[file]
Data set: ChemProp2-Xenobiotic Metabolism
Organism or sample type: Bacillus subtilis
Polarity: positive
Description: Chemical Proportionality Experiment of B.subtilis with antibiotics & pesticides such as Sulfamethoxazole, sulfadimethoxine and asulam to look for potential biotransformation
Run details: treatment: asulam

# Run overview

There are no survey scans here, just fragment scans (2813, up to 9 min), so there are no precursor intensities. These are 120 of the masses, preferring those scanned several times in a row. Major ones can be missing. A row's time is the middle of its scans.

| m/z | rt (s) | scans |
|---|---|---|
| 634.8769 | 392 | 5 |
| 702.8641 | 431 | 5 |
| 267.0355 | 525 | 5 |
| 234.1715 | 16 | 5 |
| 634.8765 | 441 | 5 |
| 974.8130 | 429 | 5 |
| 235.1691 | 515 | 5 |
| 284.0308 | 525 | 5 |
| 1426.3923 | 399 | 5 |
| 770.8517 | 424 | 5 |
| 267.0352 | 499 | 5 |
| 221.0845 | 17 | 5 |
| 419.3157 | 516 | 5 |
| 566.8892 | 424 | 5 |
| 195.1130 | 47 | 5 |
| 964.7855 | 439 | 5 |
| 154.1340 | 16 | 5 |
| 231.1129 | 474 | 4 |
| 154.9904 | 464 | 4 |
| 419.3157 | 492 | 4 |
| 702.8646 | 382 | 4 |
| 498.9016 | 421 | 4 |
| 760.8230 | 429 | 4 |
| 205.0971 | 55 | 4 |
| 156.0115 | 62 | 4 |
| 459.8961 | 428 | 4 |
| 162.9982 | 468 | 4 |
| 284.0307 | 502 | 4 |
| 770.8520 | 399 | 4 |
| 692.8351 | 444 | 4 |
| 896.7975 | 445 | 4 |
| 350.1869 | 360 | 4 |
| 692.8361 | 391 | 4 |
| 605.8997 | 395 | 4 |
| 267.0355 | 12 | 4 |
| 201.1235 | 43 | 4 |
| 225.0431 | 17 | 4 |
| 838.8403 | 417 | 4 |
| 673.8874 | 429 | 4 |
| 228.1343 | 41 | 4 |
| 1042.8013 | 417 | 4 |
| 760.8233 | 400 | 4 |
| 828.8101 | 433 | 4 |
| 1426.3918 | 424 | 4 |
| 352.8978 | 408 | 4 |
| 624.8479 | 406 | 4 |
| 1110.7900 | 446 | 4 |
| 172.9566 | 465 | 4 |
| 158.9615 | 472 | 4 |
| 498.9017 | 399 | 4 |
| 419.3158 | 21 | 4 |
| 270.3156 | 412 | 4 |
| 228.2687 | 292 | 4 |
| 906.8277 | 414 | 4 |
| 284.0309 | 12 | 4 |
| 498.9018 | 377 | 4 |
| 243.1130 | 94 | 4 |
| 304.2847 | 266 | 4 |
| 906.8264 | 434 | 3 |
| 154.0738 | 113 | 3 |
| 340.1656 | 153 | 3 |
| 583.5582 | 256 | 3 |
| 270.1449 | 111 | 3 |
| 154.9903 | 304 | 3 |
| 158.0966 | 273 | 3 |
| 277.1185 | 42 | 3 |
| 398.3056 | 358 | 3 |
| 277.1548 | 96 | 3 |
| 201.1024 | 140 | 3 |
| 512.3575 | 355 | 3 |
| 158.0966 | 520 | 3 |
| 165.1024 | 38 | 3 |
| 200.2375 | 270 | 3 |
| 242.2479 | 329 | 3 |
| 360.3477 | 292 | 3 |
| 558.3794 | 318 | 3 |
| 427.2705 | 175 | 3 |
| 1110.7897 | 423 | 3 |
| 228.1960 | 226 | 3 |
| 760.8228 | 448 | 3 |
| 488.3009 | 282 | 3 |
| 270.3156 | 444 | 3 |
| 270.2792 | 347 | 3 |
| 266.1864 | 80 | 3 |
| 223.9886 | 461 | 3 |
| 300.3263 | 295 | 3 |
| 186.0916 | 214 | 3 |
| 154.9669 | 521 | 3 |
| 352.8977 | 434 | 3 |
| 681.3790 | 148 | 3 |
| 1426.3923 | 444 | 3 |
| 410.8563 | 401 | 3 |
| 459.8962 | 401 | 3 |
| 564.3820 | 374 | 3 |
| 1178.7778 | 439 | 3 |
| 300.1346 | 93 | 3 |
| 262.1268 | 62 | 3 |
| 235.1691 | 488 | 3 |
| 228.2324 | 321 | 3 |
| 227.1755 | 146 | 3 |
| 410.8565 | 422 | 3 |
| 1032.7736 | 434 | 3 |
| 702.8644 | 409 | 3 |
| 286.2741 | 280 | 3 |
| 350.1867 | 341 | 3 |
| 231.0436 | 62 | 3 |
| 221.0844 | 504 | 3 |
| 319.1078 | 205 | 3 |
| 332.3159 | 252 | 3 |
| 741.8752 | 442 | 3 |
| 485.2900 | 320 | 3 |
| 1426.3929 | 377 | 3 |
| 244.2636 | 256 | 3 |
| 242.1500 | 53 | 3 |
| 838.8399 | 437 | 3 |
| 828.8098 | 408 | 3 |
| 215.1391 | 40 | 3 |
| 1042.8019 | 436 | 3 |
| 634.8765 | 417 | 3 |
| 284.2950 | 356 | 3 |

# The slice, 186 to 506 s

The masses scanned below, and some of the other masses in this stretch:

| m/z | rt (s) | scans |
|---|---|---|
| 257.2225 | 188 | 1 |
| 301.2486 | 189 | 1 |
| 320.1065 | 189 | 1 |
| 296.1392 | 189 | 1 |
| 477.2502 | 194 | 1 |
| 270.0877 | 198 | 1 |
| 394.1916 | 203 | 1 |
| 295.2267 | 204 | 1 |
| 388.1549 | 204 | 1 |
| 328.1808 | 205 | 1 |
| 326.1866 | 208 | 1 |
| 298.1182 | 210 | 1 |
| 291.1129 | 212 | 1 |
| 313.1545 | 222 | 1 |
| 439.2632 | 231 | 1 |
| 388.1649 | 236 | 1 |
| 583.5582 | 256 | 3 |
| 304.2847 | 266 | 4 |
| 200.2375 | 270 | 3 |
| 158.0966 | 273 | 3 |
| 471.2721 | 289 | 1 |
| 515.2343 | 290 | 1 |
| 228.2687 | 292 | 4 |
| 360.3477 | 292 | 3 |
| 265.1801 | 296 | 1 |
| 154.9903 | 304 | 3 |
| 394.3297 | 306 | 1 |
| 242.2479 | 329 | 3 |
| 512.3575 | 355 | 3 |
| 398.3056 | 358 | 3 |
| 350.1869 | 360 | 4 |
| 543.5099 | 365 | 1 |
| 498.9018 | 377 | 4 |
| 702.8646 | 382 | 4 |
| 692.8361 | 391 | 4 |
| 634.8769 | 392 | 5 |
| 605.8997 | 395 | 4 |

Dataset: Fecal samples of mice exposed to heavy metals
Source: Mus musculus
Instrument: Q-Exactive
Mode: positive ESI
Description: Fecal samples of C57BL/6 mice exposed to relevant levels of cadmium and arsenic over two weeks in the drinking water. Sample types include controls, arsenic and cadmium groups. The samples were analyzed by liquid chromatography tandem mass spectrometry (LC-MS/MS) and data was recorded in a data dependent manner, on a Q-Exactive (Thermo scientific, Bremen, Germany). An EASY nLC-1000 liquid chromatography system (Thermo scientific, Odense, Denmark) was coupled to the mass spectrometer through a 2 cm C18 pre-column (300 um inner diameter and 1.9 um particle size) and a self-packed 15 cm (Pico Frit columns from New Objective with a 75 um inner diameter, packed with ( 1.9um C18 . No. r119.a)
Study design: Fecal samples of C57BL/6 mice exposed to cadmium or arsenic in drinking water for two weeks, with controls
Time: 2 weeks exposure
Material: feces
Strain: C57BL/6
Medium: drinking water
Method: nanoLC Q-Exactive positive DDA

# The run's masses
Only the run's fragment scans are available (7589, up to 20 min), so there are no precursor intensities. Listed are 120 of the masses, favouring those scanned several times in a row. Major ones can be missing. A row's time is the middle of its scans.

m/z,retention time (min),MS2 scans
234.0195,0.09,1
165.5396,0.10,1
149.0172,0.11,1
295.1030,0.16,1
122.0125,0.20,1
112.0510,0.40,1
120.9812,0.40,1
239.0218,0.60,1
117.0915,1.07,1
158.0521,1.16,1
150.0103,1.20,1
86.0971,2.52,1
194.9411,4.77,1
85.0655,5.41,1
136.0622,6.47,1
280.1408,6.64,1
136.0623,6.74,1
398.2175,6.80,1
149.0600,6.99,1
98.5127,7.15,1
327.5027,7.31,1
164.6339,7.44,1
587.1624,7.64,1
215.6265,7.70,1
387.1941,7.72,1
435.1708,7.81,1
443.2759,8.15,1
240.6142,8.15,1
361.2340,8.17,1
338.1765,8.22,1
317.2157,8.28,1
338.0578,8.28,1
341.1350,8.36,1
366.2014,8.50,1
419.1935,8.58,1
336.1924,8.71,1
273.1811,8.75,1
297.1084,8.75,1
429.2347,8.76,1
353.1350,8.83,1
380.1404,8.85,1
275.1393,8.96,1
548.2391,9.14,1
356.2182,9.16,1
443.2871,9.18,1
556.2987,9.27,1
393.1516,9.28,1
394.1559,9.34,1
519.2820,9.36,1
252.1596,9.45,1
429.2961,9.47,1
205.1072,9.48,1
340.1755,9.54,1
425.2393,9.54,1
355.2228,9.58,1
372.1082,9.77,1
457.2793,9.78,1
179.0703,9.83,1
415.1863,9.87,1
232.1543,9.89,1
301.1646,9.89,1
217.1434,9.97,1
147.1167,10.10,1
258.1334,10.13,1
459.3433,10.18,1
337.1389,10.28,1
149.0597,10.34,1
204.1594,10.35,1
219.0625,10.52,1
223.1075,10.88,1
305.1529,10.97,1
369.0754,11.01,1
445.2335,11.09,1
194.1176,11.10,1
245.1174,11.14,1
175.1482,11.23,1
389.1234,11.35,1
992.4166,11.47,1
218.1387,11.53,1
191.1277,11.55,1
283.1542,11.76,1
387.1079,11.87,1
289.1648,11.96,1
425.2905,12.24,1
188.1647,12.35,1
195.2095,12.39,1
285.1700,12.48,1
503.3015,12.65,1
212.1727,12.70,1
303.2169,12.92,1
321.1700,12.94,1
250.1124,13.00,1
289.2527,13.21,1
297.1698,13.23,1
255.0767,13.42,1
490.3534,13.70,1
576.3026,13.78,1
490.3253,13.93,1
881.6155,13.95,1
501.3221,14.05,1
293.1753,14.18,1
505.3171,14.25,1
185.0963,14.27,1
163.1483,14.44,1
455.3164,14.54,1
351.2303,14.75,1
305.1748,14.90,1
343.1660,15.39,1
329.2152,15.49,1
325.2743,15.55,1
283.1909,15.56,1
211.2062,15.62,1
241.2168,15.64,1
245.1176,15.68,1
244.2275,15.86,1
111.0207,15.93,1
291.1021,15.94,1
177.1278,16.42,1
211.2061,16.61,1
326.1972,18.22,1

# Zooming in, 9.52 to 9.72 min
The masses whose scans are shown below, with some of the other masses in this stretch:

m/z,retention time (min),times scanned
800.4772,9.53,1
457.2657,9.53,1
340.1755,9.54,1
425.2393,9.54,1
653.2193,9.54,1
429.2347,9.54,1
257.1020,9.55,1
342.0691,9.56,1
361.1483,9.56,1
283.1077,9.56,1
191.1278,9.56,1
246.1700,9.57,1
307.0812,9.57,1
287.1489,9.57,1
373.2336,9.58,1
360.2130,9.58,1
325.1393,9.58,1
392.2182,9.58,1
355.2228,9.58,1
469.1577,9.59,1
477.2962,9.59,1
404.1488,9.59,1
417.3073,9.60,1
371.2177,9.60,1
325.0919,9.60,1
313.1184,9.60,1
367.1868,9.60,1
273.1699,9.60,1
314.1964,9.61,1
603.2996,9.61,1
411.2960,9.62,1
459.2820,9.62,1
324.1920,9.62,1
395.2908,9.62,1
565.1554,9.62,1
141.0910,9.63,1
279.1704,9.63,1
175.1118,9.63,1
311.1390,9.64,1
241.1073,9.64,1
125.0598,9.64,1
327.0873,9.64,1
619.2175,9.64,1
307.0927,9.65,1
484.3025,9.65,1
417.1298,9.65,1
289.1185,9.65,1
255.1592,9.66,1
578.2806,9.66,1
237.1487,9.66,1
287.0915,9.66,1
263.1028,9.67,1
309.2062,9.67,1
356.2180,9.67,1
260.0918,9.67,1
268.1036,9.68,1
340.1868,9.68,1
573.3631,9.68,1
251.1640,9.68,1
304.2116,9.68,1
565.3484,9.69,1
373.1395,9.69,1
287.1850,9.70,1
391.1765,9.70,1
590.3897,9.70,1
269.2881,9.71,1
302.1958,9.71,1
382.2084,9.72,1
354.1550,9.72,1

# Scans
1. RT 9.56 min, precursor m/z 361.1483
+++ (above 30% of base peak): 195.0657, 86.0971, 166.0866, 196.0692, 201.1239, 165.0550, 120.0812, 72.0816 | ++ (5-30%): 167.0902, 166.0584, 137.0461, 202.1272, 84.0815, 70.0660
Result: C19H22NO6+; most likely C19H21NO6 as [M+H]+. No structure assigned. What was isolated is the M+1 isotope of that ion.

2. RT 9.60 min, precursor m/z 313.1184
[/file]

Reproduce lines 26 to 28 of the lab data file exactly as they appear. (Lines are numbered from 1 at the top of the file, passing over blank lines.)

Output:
| 154.1340 | 16 | 5 |
| 231.1129 | 474 | 4 |
| 154.9904 | 464 | 4 |